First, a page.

The Opposite of Me.

Dear Marina,

I hate you. I hated you by the end of the first paragraph of the Introduction to The Opposite of Loneliness. I hated you because even in a few sentences, I knew what kind of person you were. You were one of the .5% of humans who radiated life. You had talent in excessive abundance. Just a ridiculously unfair amount. Everyone loved you, not just your family or some of your peers. Everyone loved you. Strangers loved you. Your professors looked up to you. Hundreds of people sobbed at your funeral.

I know it’s taboo to talk ill of the dead, but I can’t quite get over my seething anger towards you. Maybe it’s because we were born the same year, that I’m struck with biased jealousy. We were the same age, but while I was struggling to simply interact with other humans, you were having chats with Harold Bloom and watching your works be published or performed. I don’t at all agree with your political or religious views, but you had strong ones. You weren’t sucked into this singular world you’d created for yourself. Instead, you genuinely lived in the world.

What’s worse is that you weren’t even a bad person. You cared about others. You didn’t put yourself at the top of the talent list and look down on others. You thought other people did brilliant work and you didn’t hold back those opinions. You were so genuinely amazing you didn’t have to feel threatened by anyone else doing well. You could openly admire them from your heart.

Mostly, I’ve come to hate knowing you’d probably would have been nice to me too. You would have complimented me or hung out with me. Your behavior towards me would have been full of honesty because you probably saw no reason to play games with people. Happy – smile. Sad – frown. Use the corresponding face with the corresponding emotion (French Kiss). I went to school with someone like you. I know what it would have been like. I would have gazed at you with angry wonder, trying to decided just how you were able to do what you do. You would have had the relationships with staff, faculty, and other students that I could only dream of having.

I hate that you are a phenomenal writer worthy of every single modicum of praise you have ever received and will ever receive. I hate that you won’t have any more published works. You could have written anything for any point of view. Gender, demographic, age, none of these were roadblocks. Unlike any book that was structured similarly, I understood the title with each piece of fiction and with each essay that I read. I got it, and I never get it. That never happens. Your work exploded in my mind and carved out all this crap that usually muddles my thoughts. It was like you found this light bulb deep inside my brain that I didn’t think I had the capacity to own and then you turned it on.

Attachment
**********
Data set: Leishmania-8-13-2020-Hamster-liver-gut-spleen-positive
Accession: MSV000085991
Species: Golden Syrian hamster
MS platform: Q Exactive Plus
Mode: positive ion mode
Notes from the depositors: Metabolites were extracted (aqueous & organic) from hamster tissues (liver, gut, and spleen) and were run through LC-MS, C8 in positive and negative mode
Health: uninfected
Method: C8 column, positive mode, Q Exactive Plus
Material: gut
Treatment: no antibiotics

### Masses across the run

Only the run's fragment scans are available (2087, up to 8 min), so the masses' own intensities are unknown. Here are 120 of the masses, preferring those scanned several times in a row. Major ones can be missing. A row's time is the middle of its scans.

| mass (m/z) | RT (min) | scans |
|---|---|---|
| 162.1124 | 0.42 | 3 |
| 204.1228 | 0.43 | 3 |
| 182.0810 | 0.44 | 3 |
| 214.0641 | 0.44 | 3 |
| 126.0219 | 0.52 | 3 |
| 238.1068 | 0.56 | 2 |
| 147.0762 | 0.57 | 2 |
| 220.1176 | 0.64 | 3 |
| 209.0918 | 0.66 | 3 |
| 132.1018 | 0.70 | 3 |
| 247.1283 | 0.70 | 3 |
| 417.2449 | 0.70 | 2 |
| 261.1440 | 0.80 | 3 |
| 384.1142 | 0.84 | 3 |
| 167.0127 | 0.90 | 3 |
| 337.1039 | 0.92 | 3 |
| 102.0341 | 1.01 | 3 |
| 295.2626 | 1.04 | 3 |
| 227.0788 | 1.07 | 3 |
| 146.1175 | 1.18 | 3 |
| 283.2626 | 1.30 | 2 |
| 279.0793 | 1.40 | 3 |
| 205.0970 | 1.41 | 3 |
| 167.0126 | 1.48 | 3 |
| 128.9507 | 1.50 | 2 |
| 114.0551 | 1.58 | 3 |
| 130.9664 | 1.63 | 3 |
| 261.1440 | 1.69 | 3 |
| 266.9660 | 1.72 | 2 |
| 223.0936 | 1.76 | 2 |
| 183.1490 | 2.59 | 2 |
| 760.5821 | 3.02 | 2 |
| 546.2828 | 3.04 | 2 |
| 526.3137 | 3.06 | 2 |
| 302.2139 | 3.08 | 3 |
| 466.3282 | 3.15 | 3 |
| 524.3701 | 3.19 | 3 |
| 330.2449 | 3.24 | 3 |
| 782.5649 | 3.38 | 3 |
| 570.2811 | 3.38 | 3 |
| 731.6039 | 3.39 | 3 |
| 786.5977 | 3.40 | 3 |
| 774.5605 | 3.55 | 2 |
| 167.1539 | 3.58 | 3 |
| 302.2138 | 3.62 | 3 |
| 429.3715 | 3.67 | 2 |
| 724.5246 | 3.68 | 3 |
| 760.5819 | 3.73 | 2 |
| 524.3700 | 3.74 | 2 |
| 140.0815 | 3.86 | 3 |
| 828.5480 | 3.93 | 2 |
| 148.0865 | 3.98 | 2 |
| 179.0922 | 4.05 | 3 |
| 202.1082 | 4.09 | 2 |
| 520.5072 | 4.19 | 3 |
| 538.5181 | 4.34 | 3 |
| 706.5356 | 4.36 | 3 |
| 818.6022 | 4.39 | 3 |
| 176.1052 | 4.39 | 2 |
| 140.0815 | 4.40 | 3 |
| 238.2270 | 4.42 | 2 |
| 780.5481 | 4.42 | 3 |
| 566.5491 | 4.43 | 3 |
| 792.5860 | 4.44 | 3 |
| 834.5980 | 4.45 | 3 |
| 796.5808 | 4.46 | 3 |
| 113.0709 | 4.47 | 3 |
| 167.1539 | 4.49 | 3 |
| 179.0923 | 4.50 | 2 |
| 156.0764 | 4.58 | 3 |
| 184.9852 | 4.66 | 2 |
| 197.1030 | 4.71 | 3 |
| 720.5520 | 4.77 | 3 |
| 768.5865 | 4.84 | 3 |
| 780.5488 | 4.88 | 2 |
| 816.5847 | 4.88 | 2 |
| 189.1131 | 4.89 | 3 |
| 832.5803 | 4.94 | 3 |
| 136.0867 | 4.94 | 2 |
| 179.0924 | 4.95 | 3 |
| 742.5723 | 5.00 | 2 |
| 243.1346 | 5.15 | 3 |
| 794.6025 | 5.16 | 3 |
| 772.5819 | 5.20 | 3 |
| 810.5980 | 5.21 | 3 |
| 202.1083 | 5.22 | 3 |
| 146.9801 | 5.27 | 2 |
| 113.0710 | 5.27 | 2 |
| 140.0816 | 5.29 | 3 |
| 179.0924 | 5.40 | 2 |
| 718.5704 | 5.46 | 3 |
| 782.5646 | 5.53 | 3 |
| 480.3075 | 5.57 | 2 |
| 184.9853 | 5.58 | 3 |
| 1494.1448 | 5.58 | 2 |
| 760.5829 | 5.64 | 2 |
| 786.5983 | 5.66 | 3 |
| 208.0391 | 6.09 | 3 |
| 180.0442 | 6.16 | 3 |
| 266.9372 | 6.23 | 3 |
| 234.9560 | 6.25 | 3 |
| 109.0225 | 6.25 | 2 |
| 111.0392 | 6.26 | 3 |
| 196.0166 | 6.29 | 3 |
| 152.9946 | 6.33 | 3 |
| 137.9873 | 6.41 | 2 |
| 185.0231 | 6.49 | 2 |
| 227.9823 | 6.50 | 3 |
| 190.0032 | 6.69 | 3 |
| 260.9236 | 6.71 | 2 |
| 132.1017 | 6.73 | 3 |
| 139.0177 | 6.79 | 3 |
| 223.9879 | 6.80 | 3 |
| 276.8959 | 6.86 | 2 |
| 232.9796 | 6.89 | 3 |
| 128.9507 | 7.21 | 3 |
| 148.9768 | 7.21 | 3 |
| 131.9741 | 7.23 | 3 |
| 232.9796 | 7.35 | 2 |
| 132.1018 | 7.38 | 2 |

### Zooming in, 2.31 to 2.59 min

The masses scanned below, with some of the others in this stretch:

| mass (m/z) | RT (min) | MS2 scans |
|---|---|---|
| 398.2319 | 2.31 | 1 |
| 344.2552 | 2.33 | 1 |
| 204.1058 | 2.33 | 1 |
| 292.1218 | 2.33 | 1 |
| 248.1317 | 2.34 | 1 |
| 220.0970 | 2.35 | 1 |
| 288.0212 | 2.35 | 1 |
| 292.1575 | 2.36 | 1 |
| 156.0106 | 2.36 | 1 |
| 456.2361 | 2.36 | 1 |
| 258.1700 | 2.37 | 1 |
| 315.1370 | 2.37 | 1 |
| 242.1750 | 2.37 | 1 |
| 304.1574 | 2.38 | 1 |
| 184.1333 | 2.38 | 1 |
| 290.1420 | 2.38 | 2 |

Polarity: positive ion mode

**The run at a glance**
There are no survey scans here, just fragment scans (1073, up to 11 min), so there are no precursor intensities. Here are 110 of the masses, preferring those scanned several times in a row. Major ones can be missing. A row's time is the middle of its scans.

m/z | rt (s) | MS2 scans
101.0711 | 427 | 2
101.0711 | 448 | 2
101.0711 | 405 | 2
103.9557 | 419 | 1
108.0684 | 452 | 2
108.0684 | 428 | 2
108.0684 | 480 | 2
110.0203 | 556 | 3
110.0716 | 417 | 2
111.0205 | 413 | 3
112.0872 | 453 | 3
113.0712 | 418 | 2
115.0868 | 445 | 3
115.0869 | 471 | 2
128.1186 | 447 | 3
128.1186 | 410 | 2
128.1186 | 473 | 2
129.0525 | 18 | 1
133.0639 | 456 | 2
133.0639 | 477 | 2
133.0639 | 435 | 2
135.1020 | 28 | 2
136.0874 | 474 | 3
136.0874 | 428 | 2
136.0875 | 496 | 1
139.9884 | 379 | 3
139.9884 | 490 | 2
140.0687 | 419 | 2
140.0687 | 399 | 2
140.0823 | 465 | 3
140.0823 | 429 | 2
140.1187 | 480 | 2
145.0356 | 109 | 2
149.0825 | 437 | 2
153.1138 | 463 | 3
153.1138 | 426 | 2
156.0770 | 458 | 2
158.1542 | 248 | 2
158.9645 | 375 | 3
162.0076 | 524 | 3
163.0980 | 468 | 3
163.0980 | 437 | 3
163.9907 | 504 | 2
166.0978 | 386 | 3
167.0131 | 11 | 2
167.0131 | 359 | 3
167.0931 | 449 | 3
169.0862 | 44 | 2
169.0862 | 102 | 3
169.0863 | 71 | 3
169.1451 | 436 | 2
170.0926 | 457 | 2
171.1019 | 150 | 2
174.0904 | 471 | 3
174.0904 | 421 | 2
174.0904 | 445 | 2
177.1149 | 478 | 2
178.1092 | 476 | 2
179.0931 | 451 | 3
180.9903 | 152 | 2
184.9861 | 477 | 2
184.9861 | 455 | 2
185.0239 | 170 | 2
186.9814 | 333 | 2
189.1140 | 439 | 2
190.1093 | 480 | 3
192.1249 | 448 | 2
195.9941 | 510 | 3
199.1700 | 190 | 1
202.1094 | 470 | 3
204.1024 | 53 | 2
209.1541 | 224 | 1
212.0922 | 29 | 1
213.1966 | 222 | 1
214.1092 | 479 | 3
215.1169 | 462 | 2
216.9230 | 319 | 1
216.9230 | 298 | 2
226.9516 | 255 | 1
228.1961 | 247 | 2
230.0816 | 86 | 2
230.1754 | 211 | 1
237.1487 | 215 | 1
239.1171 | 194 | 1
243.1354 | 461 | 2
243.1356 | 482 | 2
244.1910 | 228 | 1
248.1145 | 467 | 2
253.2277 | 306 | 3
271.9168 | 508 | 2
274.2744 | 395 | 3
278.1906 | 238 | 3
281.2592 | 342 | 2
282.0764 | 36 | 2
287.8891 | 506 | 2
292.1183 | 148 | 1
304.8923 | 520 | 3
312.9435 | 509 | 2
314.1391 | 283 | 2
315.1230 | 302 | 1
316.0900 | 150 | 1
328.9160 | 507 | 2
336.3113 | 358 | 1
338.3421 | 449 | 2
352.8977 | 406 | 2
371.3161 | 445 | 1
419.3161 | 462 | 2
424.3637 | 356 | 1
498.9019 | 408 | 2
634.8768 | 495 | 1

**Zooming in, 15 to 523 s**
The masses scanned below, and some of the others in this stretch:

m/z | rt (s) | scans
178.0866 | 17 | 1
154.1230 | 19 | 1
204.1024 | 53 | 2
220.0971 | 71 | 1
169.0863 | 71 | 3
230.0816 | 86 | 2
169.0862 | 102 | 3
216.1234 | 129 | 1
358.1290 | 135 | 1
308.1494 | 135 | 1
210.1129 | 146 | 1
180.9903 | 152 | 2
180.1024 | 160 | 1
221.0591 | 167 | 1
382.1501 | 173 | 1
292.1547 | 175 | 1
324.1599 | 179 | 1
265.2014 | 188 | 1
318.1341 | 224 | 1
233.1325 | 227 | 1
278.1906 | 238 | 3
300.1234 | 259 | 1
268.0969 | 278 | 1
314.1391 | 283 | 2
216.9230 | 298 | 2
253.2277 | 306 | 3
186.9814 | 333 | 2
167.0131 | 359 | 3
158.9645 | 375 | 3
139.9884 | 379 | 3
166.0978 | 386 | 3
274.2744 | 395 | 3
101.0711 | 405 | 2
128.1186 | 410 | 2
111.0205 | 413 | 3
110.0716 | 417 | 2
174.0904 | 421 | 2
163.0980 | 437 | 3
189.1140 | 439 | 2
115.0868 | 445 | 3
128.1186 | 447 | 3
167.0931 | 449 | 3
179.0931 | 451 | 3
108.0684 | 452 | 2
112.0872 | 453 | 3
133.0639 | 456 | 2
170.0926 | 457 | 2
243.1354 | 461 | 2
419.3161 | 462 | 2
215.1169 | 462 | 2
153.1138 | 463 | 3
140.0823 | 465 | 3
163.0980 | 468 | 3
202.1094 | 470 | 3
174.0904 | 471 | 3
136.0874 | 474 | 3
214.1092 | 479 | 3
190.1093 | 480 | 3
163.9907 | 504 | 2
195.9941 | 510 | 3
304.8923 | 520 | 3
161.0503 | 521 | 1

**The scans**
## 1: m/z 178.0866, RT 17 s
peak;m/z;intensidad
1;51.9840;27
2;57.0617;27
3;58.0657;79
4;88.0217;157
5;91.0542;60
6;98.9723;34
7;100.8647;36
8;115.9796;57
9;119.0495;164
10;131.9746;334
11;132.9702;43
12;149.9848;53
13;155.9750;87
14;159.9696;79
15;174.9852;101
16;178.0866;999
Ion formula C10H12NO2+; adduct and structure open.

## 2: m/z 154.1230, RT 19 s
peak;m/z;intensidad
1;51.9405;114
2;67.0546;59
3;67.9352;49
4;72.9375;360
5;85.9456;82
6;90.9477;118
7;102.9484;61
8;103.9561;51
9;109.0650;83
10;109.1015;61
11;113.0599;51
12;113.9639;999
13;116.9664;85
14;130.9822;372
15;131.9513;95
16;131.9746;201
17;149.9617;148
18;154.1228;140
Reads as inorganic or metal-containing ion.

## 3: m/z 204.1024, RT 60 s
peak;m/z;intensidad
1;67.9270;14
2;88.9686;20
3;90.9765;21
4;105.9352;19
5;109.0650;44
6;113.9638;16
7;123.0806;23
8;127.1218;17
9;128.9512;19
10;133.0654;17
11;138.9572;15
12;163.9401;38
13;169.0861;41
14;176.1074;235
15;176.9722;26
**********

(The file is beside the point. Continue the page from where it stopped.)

But mostly, I don’t hate you. I want to be you for sure. I want to finish works and I want them to be good. I want to exude life the way you did. I want to be able to think about ideas and social issues that way you were able to. I want my brain to stop throwing speed bumps and roadblocks in my way. I want to not be my own worst enemy and instead live. Not many people make me feel like I’m existing. Most of the time, I can adequately say that they live a life I don’t want or don’t need. We’re living at the same level, just with different interests. But you make me feel like I only exist. You make me feel like I’m drifting along on an inner tube in a lazy river, while you’re captain of a ship crossing the ocean in the hope to catch a white whale.

So thank you. Thank you for writing. Thank you for living more in your twenty-two years of life than I will in my eighty. Thank you for showing me what good writing is and what someone my age is capable with. Thank you for being the type of person to understand this letter. Thank you for being the type of person who’d probably still be my friend after receiving this letter. I needed you and your book. I needed a goal, or at least a swift kick in the ass. I’m not going to publish a book tomorrow, maybe not in year, but when I write, I’ll think of you. I’ll hold myself to a higher standard. I’ll think bigger thoughts. I won’t give up my fight with depression and anxiety. I’ll keep challenging myself. Thank you for being a friend even thought we’ll never be able to meet. You are wonderful and I appreciate you.

Sincerely,

Marissa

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